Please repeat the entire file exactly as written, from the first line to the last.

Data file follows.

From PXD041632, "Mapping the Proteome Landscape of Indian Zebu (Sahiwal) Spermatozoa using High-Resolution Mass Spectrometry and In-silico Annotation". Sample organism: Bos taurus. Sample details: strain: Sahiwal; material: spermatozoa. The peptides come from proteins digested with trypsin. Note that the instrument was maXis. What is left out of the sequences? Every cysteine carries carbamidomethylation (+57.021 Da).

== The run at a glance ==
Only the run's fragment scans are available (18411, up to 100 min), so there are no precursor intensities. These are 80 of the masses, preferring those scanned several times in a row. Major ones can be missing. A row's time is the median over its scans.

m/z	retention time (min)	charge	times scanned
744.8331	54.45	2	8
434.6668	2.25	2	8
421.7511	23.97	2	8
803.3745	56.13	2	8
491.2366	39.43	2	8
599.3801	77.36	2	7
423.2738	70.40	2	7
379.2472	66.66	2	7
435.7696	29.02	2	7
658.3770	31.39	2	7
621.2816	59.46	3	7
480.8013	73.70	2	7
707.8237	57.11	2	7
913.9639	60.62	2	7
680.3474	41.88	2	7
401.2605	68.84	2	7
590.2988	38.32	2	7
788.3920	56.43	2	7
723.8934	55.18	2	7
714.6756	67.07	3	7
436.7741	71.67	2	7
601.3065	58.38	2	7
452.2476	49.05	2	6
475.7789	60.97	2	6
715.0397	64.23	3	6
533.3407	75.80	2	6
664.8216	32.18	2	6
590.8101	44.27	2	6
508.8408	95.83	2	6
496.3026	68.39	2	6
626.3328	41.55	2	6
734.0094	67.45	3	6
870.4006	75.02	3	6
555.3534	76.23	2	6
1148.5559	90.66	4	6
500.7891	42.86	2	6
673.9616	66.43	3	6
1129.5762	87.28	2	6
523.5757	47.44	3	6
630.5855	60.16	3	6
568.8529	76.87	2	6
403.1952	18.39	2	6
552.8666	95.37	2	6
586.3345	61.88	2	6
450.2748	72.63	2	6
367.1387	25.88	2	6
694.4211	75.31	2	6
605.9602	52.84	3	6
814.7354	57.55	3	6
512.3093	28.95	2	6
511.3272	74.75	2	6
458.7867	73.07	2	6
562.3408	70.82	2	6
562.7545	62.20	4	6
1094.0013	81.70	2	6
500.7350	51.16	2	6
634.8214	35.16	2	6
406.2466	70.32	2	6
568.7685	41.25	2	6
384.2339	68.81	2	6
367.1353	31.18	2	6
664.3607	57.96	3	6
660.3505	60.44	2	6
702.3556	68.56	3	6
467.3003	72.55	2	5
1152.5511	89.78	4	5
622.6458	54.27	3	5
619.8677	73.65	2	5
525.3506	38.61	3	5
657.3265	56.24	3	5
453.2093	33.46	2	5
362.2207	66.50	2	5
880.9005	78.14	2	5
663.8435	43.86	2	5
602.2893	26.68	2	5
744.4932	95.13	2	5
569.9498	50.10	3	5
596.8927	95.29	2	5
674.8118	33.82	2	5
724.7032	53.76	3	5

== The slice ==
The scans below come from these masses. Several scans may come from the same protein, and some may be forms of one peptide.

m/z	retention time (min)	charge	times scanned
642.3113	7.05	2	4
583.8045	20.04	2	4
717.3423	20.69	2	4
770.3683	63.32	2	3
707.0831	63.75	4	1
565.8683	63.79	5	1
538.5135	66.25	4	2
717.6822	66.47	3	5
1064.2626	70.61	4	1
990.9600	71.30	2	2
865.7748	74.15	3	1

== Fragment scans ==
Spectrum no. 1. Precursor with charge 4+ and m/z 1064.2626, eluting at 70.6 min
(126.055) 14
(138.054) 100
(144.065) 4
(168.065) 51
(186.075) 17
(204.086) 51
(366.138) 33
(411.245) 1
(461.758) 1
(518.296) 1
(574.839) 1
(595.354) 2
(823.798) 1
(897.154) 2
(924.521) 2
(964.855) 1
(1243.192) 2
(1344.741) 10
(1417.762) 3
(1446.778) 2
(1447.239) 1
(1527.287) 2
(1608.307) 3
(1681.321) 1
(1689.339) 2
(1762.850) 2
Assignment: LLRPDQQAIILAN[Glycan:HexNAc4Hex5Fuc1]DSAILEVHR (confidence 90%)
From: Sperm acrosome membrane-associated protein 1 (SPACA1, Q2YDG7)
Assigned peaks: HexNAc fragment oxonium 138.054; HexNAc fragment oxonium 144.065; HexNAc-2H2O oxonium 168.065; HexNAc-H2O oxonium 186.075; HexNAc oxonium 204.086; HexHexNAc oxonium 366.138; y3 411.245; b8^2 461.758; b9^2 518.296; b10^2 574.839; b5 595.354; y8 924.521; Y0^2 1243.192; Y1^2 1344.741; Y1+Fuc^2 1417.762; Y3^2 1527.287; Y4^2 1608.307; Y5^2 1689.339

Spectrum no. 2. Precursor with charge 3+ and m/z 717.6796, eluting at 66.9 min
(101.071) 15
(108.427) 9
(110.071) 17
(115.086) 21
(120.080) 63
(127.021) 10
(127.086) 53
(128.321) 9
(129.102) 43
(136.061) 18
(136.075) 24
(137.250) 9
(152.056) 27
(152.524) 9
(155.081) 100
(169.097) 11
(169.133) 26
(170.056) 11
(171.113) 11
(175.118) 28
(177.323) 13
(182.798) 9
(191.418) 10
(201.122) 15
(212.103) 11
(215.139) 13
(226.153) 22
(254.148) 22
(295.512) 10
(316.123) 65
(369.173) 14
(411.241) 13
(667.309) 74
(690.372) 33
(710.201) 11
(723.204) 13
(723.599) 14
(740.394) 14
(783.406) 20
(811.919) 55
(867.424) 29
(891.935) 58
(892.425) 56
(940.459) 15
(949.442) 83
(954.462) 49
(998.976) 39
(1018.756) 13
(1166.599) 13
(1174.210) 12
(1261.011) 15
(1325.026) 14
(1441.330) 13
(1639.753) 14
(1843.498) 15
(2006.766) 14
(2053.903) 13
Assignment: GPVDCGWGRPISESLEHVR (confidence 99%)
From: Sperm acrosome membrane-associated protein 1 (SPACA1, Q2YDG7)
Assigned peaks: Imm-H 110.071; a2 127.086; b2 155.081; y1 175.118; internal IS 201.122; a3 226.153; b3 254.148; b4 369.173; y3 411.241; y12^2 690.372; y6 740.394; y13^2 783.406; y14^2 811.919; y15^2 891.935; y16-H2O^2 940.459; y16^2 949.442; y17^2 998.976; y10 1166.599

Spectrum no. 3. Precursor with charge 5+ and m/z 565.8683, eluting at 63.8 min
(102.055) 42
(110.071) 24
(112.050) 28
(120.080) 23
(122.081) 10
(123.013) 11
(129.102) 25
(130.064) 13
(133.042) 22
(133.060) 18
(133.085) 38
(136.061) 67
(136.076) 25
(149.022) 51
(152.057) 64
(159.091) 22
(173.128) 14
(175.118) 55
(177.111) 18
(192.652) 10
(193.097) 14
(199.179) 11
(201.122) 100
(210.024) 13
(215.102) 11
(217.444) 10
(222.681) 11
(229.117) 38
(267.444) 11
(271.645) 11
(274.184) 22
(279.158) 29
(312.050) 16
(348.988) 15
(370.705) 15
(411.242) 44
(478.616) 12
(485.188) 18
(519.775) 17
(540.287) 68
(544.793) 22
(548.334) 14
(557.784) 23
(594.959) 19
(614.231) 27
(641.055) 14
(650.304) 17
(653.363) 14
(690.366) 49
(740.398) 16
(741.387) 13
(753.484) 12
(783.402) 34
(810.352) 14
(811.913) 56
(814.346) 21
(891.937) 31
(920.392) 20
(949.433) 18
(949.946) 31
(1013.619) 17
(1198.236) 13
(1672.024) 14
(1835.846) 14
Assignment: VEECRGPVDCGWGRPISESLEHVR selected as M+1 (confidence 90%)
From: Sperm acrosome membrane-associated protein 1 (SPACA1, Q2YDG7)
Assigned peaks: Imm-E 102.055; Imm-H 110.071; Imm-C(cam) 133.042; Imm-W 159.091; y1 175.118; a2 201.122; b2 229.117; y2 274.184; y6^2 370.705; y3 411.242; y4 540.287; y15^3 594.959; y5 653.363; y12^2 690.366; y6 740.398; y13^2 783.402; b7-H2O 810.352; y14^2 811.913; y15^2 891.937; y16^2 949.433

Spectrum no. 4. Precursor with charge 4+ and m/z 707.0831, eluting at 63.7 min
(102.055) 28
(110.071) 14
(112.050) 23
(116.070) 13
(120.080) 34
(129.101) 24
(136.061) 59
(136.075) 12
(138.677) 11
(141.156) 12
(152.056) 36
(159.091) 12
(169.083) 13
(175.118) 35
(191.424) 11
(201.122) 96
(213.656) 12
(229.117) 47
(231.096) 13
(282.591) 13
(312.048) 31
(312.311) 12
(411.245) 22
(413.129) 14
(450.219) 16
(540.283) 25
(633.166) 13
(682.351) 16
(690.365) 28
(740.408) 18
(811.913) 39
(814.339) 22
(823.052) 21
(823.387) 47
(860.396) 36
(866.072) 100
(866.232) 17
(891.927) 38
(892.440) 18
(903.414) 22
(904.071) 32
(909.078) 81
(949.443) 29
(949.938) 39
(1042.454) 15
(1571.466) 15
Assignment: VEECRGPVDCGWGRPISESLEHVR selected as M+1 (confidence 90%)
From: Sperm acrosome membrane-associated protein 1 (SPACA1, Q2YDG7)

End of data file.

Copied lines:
From PXD041632, "Mapping the Proteome Landscape of Indian Zebu (Sahiwal) Spermatozoa using High-Resolution Mass Spectrometry and In-silico Annotation". Sample organism: Bos taurus. Sample details: strain: Sahiwal; material: spermatozoa. The peptides come from proteins digested with trypsin. Note that the instrument was maXis. What is left out of the sequences? Every cysteine carries carbamidomethylation (+57.021 Da).

== The run at a glance ==
Only the run's fragment scans are available (18411, up to 100 min), so there are no precursor intensities. These are 80 of the masses, preferring those scanned several times in a row. Major ones can be missing. A row's time is the median over its scans.

m/z	retention time (min)	charge	times scanned
744.8331	54.45	2	8
434.6668	2.25	2	8
421.7511	23.97	2	8
803.3745	56.13	2	8
491.2366	39.43	2	8
599.3801	77.36	2	7
423.2738	70.40	2	7
379.2472	66.66	2	7
435.7696	29.02	2	7
658.3770	31.39	2	7
621.2816	59.46	3	7
480.8013	73.70	2	7
707.8237	57.11	2	7
913.9639	60.62	2	7
680.3474	41.88	2	7
401.2605	68.84	2	7
590.2988	38.32	2	7
788.3920	56.43	2	7
723.8934	55.18	2	7
714.6756	67.07	3	7
436.7741	71.67	2	7
601.3065	58.38	2	7
452.2476	49.05	2	6
475.7789	60.97	2	6
715.0397	64.23	3	6
533.3407	75.80	2	6
664.8216	32.18	2	6
590.8101	44.27	2	6
508.8408	95.83	2	6
496.3026	68.39	2	6
626.3328	41.55	2	6
734.0094	67.45	3	6
870.4006	75.02	3	6
555.3534	76.23	2	6
1148.5559	90.66	4	6
500.7891	42.86	2	6
673.9616	66.43	3	6
1129.5762	87.28	2	6
523.5757	47.44	3	6
630.5855	60.16	3	6
568.8529	76.87	2	6
403.1952	18.39	2	6
552.8666	95.37	2	6
586.3345	61.88	2	6
450.2748	72.63	2	6
367.1387	25.88	2	6
694.4211	75.31	2	6
605.9602	52.84	3	6
814.7354	57.55	3	6
512.3093	28.95	2	6
511.3272	74.75	2	6
458.7867	73.07	2	6
562.3408	70.82	2	6
562.7545	62.20	4	6
1094.0013	81.70	2	6
500.7350	51.16	2	6
634.8214	35.16	2	6
406.2466	70.32	2	6
568.7685	41.25	2	6
384.2339	68.81	2	6
367.1353	31.18	2	6
664.3607	57.96	3	6
660.3505	60.44	2	6
702.3556	68.56	3	6
467.3003	72.55	2	5
1152.5511	89.78	4	5
622.6458	54.27	3	5
619.8677	73.65	2	5
525.3506	38.61	3	5
657.3265	56.24	3	5
453.2093	33.46	2	5
362.2207	66.50	2	5
880.9005	78.14	2	5
663.8435	43.86	2	5
602.2893	26.68	2	5
744.4932	95.13	2	5
569.9498	50.10	3	5
596.8927	95.29	2	5
674.8118	33.82	2	5
724.7032	53.76	3	5

== The slice ==
The scans below come from these masses. Several scans may come from the same protein, and some may be forms of one peptide.

m/z	retention time (min)	charge	times scanned
642.3113	7.05	2	4
583.8045	20.04	2	4
717.3423	20.69	2	4
770.3683	63.32	2	3
707.0831	63.75	4	1
565.8683	63.79	5	1
538.5135	66.25	4	2
717.6822	66.47	3	5
1064.2626	70.61	4	1
990.9600	71.30	2	2
865.7748	74.15	3	1

== Fragment scans ==
Spectrum no. 1. Precursor with charge 4+ and m/z 1064.2626, eluting at 70.6 min
(126.055) 14
(138.054) 100
(144.065) 4
(168.065) 51
(186.075) 17
(204.086) 51
(366.138) 33
(411.245) 1
(461.758) 1
(518.296) 1
(574.839) 1
(595.354) 2
(823.798) 1
(897.154) 2
(924.521) 2
(964.855) 1
(1243.192) 2
(1344.741) 10
(1417.762) 3
(1446.778) 2
(1447.239) 1
(1527.287) 2
(1608.307) 3
(1681.321) 1
(1689.339) 2
(1762.850) 2
Assignment: LLRPDQQAIILAN[Glycan:HexNAc4Hex5Fuc1]DSAILEVHR (confidence 90%)
From: Sperm acrosome membrane-associated protein 1 (SPACA1, Q2YDG7)
Assigned peaks: HexNAc fragment oxonium 138.054; HexNAc fragment oxonium 144.065; HexNAc-2H2O oxonium 168.065; HexNAc-H2O oxonium 186.075; HexNAc oxonium 204.086; HexHexNAc oxonium 366.138; y3 411.245; b8^2 461.758; b9^2 518.296; b10^2 574.839; b5 595.354; y8 924.521; Y0^2 1243.192; Y1^2 1344.741; Y1+Fuc^2 1417.762; Y3^2 1527.287; Y4^2 1608.307; Y5^2 1689.339

Spectrum no. 2. Precursor with charge 3+ and m/z 717.6796, eluting at 66.9 min
(101.071) 15
(108.427) 9
(110.071) 17
(115.086) 21
(120.080) 63
(127.021) 10
(127.086) 53
(128.321) 9
(129.102) 43
(136.061) 18
(136.075) 24
(137.250) 9
(152.056) 27
(152.524) 9
(155.081) 100
(169.097) 11
(169.133) 26
(170.056) 11
(171.113) 11
(175.118) 28
(177.323) 13
(182.798) 9
(191.418) 10
(201.122) 15
(212.103) 11
(215.139) 13
(226.153) 22
(254.148) 22
(295.512) 10
(316.123) 65
(369.173) 14
(411.241) 13
(667.309) 74
(690.372) 33
(710.201) 11
(723.204) 13
(723.599) 14
(740.394) 14
(783.406) 20
(811.919) 55
(867.424) 29
(891.935) 58
(892.425) 56
(940.459) 15
(949.442) 83
(954.462) 49
(998.976) 39
(1018.756) 13
(1166.599) 13
(1174.210) 12
(1261.011) 15
(1325.026) 14
(1441.330) 13
(1639.753) 14
(1843.498) 15
(2006.766) 14
(2053.903) 13
Assignment: GPVDCGWGRPISESLEHVR (confidence 99%)
From: Sperm acrosome membrane-associated protein 1 (SPACA1, Q2YDG7)
Assigned peaks: Imm-H 110.071; a2 127.086; b2 155.081; y1 175.118; internal IS 201.122; a3 226.153; b3 254.148; b4 369.173; y3 411.241; y12^2 690.372; y6 740.394; y13^2 783.406; y14^2 811.919; y15^2 891.935; y16-H2O^2 940.459; y16^2 949.442; y17^2 998.976; y10 1166.599

Spectrum no. 3. Precursor with charge 5+ and m/z 565.8683, eluting at 63.8 min
(102.055) 42
(110.071) 24
(112.050) 28
(120.080) 23
(122.081) 10
(123.013) 11
(129.102) 25
(130.064) 13
(133.042) 22
(133.060) 18
(133.085) 38
(136.061) 67
(136.076) 25
(149.022) 51
(152.057) 64
(159.091) 22
(173.128) 14
(175.118) 55
(177.111) 18
(192.652) 10
(193.097) 14
(199.179) 11
(201.122) 100
(210.024) 13
(215.102) 11
(217.444) 10
(222.681) 11
(229.117) 38
(267.444) 11
(271.645) 11
(274.184) 22
(279.158) 29
(312.050) 16
(348.988) 15
(370.705) 15
(411.242) 44
(478.616) 12
(485.188) 18
(519.775) 17
(540.287) 68
(544.793) 22
(548.334) 14
(557.784) 23
(594.959) 19
(614.231) 27
(641.055) 14
(650.304) 17
(653.363) 14
(690.366) 49
(740.398) 16
(741.387) 13
(753.484) 12
(783.402) 34
(810.352) 14
(811.913) 56
(814.346) 21
(891.937) 31
(920.392) 20
(949.433) 18
(949.946) 31
(1013.619) 17
(1198.236) 13
(1672.024) 14
(1835.846) 14
Assignment: VEECRGPVDCGWGRPISESLEHVR selected as M+1 (confidence 90%)
From: Sperm acrosome membrane-associated protein 1 (SPACA1, Q2YDG7)
Assigned peaks: Imm-E 102.055; Imm-H 110.071; Imm-C(cam) 133.042; Imm-W 159.091; y1 175.118; a2 201.122; b2 229.117; y2 274.184; y6^2 370.705; y3 411.242; y4 540.287; y15^3 594.959; y5 653.363; y12^2 690.366; y6 740.398; y13^2 783.402; b7-H2O 810.352; y14^2 811.913; y15^2 891.937; y16^2 949.433

Spectrum no. 4. Precursor with charge 4+ and m/z 707.0831, eluting at 63.7 min
(102.055) 28
(110.071) 14
(112.050) 23
(116.070) 13
(120.080) 34
(129.101) 24
(136.061) 59
(136.075) 12
(138.677) 11
(141.156) 12
(152.056) 36
(159.091) 12
(169.083) 13
(175.118) 35
(191.424) 11
(201.122) 96
(213.656) 12
(229.117) 47
(231.096) 13
(282.591) 13
(312.048) 31
(312.311) 12
(411.245) 22
(413.129) 14
(450.219) 16
(540.283) 25
(633.166) 13
(682.351) 16
(690.365) 28
(740.408) 18
(811.913) 39
(814.339) 22
(823.052) 21
(823.387) 47
(860.396) 36
(866.072) 100
(866.232) 17
(891.927) 38
(892.440) 18
(903.414) 22
(904.071) 32
(909.078) 81
(949.443) 29
(949.938) 39
(1042.454) 15
(1571.466) 15
Assignment: VEECRGPVDCGWGRPISESLEHVR selected as M+1 (confidence 90%)
From: Sperm acrosome membrane-associated protein 1 (SPACA1, Q2YDG7)